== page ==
Feature | November 08, 2012

Hydration Based on Ventricular Pressure Reduces CIN Kidney Damage From Contrast Agents

Results of the POSEIDON trial pin treating contrast-induced nephropathy presented at TCT 2012

Clinical Study Catherization Kindey Damage Contrast Media

November 8, 2012 — A hydration regimen tailored to the patient’s fluid status was effective in reducing damage to kidneys in patients undergoing cardiac catheterization, according to a study presented at the 24th annual Transcatheter Cardiovascular Therapeutics (TCT) scientific symposium, sponsored by the Cardiovascular Research Foundation (CRF).

Contrast-induced acute kidney injury (CI-AKI), or contrast-induced nephropathy, refers to kidney damage that may occur due to the use of iodine contrast dye that is necessary for visualization during catheterization and other procedures. Hydration remains the cornerstone for the prevention of kidney damage. However, there are no well-defined practical hydration protocols available for the prevention of CI-AKI. The Prevention of Contrast Renal Injury with Different Hydration Strategies (POSEIDON) clinical trial investigated a novel sliding scale hydration protocol based upon routine, invasively obtained left ventricular end-diastolic pressure measurements (LVEDP) in patients undergoing cardiac catheterization.

To see a video of this presentation at TCT, click here.

Patients undergoing coronary angiography with stable renal insufficiency (an estimated GFR <60 mL/min/1.73m2) and one additional CI-AKI risk factor were randomized to an LVEDP-guided hydration strategy or a standard hydration strategy.

Both groups received 0.9 percent saline at 3 mL/kg for at least one hour prior to cardiac catheterization. The LVEDP was measured in all patients at the start of the procedure and prior to contrast administration. In the LVEDP group, the fluid rate was adjusted according to the patients’ LVEDP as follows: 5 mL/kg/hr for LVEDP <13 mmHg; 3 mL/kg/hr for 13-18 mmHg; 1.5 mL/kg/hr for >18 mmHg.

The standard hydration group was hydrated at 1.5 mL/kg/hr. The fluid rate was set at the start of the procedure (prior to contrast exposure), continued during the procedure and for four hours post-procedure. The primary outcome, CI-AKI, was defined as a greater than 25 percent or greater than 0.5 mg/dl increase in serum creatinine — an indicator of kidney damage — up to four days post-procedure.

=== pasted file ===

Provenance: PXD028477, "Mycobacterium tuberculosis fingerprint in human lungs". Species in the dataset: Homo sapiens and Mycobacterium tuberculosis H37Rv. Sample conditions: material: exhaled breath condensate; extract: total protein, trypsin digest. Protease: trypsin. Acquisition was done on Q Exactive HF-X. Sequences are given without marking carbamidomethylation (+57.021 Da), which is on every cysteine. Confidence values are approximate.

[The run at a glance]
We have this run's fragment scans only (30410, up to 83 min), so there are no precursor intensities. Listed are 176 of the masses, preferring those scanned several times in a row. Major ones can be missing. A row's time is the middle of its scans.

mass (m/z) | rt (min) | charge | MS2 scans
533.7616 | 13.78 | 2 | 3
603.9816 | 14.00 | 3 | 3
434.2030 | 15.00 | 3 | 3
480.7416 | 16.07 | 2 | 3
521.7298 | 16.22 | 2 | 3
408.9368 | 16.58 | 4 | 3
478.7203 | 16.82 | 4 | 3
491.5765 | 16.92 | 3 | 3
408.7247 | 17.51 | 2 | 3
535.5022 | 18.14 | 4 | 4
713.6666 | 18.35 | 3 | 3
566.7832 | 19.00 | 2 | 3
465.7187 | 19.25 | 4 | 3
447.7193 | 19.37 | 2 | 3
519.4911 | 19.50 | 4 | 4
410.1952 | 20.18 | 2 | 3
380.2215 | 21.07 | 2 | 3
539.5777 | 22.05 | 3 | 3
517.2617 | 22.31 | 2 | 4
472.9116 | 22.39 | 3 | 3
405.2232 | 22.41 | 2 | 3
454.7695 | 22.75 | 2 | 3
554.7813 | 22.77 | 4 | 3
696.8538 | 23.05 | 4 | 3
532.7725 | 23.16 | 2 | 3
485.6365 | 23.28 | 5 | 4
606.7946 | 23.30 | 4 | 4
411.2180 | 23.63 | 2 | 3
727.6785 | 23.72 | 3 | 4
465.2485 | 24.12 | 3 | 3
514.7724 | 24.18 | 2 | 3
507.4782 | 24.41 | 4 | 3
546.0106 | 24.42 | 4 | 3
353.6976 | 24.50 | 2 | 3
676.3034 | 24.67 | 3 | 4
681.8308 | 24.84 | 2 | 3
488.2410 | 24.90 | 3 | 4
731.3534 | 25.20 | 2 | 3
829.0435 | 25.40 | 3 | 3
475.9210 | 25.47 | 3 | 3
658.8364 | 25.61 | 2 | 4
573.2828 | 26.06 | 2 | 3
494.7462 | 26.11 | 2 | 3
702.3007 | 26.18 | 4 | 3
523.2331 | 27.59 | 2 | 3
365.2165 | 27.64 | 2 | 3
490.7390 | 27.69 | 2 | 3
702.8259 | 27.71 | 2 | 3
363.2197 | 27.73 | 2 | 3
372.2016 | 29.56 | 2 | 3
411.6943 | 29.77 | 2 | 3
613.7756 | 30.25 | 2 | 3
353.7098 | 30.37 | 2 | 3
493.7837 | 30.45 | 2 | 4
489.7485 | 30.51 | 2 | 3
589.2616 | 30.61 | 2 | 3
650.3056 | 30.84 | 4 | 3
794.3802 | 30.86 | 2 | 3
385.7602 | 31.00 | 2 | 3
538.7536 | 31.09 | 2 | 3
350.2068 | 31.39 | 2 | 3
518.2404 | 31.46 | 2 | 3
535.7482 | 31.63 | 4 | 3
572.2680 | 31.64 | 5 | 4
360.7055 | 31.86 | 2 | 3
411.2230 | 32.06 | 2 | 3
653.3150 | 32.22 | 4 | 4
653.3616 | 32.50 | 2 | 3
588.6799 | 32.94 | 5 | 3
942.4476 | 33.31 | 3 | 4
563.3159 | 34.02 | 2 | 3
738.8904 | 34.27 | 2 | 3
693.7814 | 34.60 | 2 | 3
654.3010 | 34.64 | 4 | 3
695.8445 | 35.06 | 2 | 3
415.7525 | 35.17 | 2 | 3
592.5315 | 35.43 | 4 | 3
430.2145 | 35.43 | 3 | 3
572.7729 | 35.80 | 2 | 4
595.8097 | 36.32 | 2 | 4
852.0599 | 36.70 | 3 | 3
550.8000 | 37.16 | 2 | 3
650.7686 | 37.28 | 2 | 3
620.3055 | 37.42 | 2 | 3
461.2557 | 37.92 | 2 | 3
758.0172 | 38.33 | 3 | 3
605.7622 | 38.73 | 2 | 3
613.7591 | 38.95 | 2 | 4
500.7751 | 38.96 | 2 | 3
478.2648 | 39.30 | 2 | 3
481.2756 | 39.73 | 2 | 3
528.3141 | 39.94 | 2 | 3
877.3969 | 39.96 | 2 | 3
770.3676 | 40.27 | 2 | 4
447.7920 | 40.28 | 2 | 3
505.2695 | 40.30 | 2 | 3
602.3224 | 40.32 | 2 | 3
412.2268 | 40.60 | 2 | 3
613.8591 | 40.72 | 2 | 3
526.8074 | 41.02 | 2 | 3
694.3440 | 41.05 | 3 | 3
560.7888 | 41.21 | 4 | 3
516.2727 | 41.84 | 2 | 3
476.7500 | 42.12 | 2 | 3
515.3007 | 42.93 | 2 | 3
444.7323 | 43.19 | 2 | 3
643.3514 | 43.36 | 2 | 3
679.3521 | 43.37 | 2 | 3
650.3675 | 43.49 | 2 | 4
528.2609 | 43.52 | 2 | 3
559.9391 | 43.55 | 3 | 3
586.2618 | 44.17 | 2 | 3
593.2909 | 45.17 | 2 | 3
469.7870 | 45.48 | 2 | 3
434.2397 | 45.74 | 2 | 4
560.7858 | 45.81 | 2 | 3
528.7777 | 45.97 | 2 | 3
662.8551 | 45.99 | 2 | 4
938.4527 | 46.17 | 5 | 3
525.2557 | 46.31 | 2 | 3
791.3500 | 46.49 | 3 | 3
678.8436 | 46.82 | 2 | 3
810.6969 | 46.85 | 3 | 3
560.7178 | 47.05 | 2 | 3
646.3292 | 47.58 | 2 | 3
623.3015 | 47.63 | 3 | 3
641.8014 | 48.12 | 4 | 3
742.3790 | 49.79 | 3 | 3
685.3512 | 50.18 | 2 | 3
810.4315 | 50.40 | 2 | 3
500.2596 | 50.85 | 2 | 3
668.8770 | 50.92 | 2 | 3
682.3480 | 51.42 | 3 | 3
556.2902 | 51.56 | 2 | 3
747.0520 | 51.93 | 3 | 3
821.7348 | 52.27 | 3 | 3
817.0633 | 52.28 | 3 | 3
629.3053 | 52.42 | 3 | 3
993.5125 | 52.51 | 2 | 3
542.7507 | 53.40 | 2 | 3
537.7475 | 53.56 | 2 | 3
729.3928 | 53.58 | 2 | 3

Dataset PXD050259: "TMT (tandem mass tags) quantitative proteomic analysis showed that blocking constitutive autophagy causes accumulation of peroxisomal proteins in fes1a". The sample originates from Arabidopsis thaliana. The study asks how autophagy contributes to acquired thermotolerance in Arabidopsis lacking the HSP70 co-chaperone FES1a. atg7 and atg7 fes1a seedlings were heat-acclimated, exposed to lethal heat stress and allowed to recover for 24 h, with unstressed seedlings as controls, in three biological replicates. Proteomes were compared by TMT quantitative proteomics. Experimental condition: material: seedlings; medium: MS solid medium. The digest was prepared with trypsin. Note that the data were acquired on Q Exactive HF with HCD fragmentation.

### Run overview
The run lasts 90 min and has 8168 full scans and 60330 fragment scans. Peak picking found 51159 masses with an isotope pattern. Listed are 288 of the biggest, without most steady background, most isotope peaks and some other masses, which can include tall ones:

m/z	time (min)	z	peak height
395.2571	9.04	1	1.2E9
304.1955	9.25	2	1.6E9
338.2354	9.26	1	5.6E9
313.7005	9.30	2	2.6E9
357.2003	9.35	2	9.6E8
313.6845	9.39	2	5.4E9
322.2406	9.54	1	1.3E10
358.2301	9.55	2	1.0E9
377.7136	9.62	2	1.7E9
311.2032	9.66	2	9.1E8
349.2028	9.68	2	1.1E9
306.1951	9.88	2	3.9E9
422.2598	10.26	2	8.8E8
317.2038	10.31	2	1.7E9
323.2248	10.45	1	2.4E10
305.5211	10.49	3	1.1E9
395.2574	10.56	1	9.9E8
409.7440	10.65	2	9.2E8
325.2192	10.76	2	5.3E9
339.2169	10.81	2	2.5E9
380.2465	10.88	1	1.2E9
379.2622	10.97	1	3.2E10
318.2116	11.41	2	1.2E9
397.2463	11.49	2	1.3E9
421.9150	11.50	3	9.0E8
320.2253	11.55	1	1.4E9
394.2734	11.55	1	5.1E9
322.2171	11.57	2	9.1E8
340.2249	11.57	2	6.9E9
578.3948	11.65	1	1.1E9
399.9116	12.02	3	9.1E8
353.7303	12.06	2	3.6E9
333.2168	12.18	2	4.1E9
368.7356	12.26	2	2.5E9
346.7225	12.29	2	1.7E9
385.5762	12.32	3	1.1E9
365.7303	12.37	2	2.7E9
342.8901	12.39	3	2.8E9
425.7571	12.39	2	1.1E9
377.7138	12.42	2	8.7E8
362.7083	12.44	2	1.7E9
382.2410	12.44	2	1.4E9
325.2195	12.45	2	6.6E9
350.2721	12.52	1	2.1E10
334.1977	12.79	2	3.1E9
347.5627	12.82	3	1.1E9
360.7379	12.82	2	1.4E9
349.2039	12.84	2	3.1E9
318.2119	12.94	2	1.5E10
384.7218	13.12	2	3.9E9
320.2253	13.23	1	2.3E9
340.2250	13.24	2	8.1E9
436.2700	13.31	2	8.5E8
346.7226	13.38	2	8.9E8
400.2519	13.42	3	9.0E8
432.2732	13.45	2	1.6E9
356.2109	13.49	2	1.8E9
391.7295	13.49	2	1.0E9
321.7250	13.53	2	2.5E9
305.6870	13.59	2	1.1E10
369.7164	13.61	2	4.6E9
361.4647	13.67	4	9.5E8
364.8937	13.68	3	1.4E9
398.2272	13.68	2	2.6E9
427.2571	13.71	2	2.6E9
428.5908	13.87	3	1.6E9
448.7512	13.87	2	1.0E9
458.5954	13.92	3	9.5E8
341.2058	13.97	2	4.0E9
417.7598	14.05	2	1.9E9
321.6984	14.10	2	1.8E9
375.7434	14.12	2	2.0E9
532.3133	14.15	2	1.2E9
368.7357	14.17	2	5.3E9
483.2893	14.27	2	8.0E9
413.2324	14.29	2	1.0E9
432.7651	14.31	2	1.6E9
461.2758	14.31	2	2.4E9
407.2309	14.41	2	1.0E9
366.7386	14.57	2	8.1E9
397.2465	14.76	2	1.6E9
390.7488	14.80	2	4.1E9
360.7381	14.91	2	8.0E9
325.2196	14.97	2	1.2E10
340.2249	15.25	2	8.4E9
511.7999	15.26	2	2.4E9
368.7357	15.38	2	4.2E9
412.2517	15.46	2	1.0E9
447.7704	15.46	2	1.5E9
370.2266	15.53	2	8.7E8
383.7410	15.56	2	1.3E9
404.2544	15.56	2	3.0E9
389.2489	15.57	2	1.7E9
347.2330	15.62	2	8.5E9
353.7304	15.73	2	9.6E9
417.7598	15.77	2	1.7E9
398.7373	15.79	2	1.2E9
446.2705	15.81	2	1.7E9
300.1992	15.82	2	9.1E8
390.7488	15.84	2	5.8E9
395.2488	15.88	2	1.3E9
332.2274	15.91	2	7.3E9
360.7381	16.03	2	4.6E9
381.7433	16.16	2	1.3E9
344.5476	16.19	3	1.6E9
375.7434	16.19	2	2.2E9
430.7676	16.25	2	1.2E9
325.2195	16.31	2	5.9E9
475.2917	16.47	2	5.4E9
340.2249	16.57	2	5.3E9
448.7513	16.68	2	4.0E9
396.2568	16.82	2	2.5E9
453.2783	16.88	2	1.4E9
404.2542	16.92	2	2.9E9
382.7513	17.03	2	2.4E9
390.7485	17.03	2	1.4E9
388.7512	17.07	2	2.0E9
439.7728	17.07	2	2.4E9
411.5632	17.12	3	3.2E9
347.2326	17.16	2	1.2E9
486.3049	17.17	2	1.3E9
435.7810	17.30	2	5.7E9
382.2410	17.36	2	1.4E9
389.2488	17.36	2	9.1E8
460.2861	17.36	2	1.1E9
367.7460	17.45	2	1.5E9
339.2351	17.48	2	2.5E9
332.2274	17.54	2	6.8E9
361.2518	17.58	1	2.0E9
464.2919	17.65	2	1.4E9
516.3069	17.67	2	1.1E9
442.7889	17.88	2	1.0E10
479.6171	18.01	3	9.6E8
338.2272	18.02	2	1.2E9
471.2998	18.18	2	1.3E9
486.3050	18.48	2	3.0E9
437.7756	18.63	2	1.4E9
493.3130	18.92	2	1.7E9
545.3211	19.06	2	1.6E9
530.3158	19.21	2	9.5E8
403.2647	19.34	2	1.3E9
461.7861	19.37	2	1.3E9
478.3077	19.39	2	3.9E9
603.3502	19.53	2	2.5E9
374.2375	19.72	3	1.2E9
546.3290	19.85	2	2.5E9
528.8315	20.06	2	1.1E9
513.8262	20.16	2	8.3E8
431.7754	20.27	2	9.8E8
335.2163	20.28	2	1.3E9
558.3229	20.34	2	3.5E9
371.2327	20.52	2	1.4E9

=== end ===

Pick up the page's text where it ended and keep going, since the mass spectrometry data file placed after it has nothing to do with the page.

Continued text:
There were 396 patients randomized, 196 in the LVEDP group and 200 in the standard hydration group. Kidney damage was found in 6.7 percent of the LVEDP-guided hydration group and in 16.3 percent of the standard hydration group (P = 0.005). There were no significant differences between groups for baseline renal function or LVEDP. The relative risk (95 percent confidence interval) for LVEDP-guided hydration versus standard hydration was 0.41 (0.22-0.79). The absolute risk difference was -9.5 percent in favor of LVEDP guided hydration; therefore, 11 patients would need to be treated to prevent one CI-AKI event.

“This is the first trial to test the hypothesis of a left ventricular end diastolic pressure-guided hydration strategy for prevention of contrast nephropathy. We found that this technique resulted in a significant 59 percent relative and 10 percent absolute reduction in contrast nephropathy,” said lead researcher Somjot Brar, M.D., MPH, interventional cardiologist and vascular specialist at Kaiser Permanente in Los Angeles and an assistant clinical professor of medicine at the University of California, Los Angeles. “This is an easily implemented protocol that can be readily adapted in both inpatient and outpatient settings.”

The trial was funded by Kaiser Permanente.

For more information: www.crf.org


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